Photo by Don Kellogg

Thursday, November 30, 2006

Suddenly Last Summer

Mrs Venable and Miss Holly rule the stage in a battle of wills at the Laura Pells Theater on West 46th. Blythe Danner and Carla Gugino weave Tennessee Williams' scandalous tale originally written in the early 20th century.

Violet and Sebastian - mother and son. What dark secret does this relationship hold? Why will Violet, the very rich and protective mother, go to the extreme of sending her niece to a mental hospital for a lobotomy?

Of course the answer lies in the fact that Sebastian was gay. His mother hid the secret all his life, but let him live his life in secret at home and through their worldly travels. But when he travels with his cousin Catherine instead of his mother this past summer things unravel. He's not able to deal in the same way he would have under the protective wing of his mother and ultimately that change is the cause of his horrific death on the street while traveling. The elderly Violet refuses to let this story get out and ruin her son's (and her) reputation, but her niece is "blabbing" the story all around. Violet's remedy is to seek out (and bribe) a doctor - (played rather stiffly by Gale Harold) who has a new procedure - the Lobotomy - to shut her up.

We learn about all the characters in Act I, and in Act II, when the doctor arrives, we ultimately hear the long, dramatic story of this past summer's vacation taken by Sebastian and Catherine in a poetic, dramatic, and poignant monologue. The crescendo, highlighted perfectly by a dramatic lighting effect, is, of course, the horrible death of Sebastian.

In what could only have been a shocking ending in its day - is the doctor's simple admission that perhaps the whole story could indeed be true, that Catherine is indeed not crazy, and not a candidate for the extreme procedure. (Lights Out).

Tuesday, November 28, 2006


Antoinette Perry - get ready for this one! Company - Best Revival of a Musical- 2007 Season!! Hands down, a top notch performance all around. Raul Esparza - Best Actor in a Musical. A classy, elegant, sophisticated and entertaining look at marital bliss (and not so bliss) through the eyes of a friend and bachelor.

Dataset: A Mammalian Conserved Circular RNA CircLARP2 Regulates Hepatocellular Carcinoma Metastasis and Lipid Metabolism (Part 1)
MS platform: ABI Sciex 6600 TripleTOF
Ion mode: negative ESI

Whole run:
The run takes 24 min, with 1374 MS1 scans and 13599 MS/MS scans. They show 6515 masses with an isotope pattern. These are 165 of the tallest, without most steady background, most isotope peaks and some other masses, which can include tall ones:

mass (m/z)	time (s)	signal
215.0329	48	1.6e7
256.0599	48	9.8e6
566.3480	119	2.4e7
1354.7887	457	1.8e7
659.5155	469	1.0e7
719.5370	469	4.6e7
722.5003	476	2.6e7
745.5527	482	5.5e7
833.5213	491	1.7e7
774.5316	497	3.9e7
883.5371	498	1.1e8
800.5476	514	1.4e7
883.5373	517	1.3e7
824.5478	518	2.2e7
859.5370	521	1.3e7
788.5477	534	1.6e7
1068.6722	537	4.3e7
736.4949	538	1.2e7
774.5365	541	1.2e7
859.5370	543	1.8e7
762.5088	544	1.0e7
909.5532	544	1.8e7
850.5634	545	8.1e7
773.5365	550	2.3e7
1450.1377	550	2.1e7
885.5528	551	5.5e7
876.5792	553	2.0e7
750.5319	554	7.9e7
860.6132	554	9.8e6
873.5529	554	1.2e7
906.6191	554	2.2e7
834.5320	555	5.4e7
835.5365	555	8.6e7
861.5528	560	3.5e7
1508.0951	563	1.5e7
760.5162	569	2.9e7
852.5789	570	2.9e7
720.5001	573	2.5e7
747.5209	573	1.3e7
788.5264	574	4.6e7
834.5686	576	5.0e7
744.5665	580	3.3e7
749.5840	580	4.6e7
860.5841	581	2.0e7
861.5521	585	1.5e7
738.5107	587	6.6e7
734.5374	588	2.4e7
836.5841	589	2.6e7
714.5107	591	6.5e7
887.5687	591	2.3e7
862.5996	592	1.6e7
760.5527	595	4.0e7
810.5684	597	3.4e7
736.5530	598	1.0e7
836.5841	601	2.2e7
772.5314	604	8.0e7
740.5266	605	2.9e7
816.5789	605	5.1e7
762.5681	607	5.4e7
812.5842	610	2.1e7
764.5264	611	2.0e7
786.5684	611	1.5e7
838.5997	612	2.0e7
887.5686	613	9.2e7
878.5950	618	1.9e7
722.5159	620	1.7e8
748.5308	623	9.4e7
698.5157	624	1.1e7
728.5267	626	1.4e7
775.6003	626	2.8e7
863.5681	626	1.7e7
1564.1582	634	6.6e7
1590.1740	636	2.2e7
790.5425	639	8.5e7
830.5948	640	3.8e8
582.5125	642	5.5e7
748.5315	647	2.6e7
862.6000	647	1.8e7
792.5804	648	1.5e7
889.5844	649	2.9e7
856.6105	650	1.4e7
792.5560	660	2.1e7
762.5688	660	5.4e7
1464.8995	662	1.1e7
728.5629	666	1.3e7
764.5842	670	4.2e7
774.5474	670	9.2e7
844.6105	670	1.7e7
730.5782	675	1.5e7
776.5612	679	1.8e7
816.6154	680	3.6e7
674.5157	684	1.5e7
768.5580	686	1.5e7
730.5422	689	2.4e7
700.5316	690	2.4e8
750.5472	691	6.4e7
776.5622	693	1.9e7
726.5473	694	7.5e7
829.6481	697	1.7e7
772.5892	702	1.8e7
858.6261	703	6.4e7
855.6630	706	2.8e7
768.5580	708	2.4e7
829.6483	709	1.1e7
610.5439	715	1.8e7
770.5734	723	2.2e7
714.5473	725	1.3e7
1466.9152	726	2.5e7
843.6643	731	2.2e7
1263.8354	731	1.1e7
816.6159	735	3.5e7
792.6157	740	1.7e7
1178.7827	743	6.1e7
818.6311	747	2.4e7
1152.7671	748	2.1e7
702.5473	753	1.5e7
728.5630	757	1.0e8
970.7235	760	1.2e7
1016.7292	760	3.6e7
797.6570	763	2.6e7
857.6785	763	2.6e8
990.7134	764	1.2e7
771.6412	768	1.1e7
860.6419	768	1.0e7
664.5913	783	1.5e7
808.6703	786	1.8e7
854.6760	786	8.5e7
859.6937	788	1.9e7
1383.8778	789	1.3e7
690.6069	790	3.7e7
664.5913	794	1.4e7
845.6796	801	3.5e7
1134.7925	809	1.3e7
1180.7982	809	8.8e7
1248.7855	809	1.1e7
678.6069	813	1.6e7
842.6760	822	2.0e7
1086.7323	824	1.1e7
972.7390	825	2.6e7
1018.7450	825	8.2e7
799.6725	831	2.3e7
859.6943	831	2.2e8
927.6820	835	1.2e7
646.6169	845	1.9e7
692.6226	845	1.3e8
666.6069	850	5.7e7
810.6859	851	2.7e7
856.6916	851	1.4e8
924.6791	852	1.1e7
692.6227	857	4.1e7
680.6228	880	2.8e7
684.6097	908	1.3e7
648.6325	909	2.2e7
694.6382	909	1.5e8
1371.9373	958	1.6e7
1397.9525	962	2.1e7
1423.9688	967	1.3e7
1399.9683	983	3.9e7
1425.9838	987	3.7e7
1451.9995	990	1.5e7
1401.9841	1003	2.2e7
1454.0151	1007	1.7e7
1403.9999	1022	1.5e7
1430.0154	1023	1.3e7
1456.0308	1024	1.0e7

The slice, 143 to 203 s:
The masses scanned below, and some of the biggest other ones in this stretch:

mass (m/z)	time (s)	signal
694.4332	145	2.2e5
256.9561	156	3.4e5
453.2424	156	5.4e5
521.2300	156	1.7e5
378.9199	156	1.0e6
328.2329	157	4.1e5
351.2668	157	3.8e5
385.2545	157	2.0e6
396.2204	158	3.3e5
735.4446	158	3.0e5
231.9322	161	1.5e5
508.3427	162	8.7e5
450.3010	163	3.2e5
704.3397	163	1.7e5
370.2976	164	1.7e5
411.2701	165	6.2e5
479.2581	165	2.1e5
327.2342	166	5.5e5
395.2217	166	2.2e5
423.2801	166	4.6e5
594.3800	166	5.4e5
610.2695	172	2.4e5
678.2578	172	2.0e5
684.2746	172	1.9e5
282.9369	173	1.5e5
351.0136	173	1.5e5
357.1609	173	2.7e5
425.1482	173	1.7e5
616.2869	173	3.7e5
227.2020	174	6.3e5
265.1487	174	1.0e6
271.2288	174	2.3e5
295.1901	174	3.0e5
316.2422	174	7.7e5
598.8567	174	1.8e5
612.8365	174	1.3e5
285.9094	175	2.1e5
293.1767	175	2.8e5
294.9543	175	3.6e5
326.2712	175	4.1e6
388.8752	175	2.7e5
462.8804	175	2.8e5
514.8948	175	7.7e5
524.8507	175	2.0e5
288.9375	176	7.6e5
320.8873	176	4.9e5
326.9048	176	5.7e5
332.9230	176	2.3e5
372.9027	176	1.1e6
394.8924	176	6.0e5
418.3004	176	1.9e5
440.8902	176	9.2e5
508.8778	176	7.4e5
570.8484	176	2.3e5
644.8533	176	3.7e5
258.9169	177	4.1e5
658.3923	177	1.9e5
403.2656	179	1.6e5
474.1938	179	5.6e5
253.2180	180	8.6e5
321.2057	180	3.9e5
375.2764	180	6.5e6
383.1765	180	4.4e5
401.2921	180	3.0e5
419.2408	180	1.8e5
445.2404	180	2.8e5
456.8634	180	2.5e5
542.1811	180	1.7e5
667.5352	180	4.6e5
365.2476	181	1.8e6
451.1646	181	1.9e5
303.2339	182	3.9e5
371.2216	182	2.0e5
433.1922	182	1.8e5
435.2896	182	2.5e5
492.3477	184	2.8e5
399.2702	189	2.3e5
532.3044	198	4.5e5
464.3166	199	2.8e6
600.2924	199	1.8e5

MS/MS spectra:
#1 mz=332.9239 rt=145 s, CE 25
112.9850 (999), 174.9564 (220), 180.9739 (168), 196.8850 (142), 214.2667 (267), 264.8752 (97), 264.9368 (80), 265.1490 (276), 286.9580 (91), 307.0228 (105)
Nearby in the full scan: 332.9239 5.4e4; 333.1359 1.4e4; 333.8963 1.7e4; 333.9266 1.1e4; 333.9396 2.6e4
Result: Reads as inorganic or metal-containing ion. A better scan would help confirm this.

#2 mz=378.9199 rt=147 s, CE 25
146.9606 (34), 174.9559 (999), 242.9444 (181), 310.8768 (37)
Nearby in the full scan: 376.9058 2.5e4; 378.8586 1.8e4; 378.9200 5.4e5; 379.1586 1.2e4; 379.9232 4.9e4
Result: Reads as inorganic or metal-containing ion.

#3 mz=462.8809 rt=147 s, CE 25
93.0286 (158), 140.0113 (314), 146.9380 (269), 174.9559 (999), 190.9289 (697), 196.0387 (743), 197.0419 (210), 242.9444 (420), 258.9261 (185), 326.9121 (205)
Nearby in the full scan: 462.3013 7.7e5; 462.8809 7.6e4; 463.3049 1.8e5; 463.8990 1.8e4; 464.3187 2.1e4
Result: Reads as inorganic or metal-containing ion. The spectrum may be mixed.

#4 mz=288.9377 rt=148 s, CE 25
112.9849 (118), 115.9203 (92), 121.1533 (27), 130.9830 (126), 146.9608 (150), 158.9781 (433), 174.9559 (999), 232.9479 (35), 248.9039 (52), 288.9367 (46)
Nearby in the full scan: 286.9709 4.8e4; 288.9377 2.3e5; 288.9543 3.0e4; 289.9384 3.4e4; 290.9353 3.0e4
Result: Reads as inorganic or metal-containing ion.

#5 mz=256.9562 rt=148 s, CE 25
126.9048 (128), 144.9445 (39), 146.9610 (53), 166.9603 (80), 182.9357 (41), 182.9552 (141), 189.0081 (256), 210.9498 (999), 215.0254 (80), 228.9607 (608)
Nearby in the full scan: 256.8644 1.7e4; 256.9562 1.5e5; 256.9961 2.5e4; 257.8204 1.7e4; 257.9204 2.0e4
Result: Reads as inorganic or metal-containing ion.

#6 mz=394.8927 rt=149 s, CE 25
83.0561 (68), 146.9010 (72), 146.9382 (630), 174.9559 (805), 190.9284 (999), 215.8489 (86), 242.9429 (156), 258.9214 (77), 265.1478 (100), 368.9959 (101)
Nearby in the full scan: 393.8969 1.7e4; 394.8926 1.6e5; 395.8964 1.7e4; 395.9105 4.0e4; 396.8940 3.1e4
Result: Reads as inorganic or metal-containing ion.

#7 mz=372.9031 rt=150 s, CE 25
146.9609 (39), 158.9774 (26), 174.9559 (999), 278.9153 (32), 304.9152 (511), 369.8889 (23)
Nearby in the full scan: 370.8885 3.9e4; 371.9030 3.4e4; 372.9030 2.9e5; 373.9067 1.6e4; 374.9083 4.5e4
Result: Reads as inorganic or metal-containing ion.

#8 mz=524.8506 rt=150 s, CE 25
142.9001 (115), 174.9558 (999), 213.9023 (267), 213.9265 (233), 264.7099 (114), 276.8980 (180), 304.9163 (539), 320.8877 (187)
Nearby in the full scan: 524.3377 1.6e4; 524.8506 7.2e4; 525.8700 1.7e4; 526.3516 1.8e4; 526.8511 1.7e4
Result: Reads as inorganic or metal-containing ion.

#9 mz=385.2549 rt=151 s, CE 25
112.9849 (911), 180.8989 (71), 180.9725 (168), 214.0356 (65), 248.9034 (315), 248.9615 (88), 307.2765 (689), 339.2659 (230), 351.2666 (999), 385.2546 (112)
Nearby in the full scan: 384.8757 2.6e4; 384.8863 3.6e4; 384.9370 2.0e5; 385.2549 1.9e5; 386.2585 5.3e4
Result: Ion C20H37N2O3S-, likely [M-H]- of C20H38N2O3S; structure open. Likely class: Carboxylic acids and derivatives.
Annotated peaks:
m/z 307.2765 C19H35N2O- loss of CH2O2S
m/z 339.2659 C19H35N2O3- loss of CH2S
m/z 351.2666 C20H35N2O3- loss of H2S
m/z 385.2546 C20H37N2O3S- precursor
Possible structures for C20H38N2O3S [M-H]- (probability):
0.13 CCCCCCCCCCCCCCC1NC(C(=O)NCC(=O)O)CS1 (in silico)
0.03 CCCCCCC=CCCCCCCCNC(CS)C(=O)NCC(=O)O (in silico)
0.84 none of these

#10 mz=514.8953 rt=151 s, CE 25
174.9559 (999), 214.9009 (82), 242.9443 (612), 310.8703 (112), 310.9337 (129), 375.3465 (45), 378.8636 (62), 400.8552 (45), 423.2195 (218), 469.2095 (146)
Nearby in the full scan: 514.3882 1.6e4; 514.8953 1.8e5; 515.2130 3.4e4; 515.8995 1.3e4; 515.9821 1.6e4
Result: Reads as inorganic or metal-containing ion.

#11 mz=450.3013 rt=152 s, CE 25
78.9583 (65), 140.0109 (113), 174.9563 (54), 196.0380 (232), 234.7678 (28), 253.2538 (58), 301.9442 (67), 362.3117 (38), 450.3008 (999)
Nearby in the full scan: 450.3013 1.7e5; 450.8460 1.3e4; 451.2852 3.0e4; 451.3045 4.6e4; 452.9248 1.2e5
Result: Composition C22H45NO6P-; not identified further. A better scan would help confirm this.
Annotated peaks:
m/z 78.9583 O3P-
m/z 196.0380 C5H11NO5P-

John Doyle - fresh off another Sondheim piece - Sweeney Todd - has pulled off another total re-creation of a musical. Actors on stage with musical instruments - this time a shiny black grand piano center stage with all the complementing instruments carried by the cast. It's similar in concept, but different enough in delivery and content from to be fresh. Doyle didn't have to sacrifice (as he did in Sweeney) any key stage elements in this already "concert-like, ensemble piece.

Sondheim's music is fast-paced, witty, often discordant (lots of sharps and flats!) and it's wordy and full of story. Bobby's (Raul Esparza) vocal performance could not have been better. He finally blossoms at the end of the story, symbolically by taking up an instrument for the first time and singing the 11 O'clock number - "Being Alive" like no one I've ever heard before.

Just as you would suspect, it's the same music, but all done with a unique flair - never sounding like the original - just like a pop star who re-makes an old cover tune. Joanne puts a clever spin on "The Ladies Who Lunch" (by the way - i didn't mention who was actually sitting next to me in the audience - none other than Elaine Stritch, the original Joanne!). Amy flawlessly fired off "Getting Married Today" (it's sung in triple time- meaning it sounds like the disclaimer at the end of a car advertisement). Robert and the entire cast ushers in Act II with a rousing rendition of "Side by Side" - showcasing their vocal, instrumental, dancing, and acting abilities!

Despite it's 1970's origins- you'd never know it in this performance. It's relevant and current and fresh - get your running shoes on... cause this one's a "run don't walk" over at the Ethel Barrymore Theater on West 47th! I think Miss Perry is going to like this one next July!

Sunday, November 26, 2006

The Big Voice: God or Merman?

Oh boy, this one really is a cocktail party story - best left to be told over 3 or 4 (or maybe more) gin and tonics.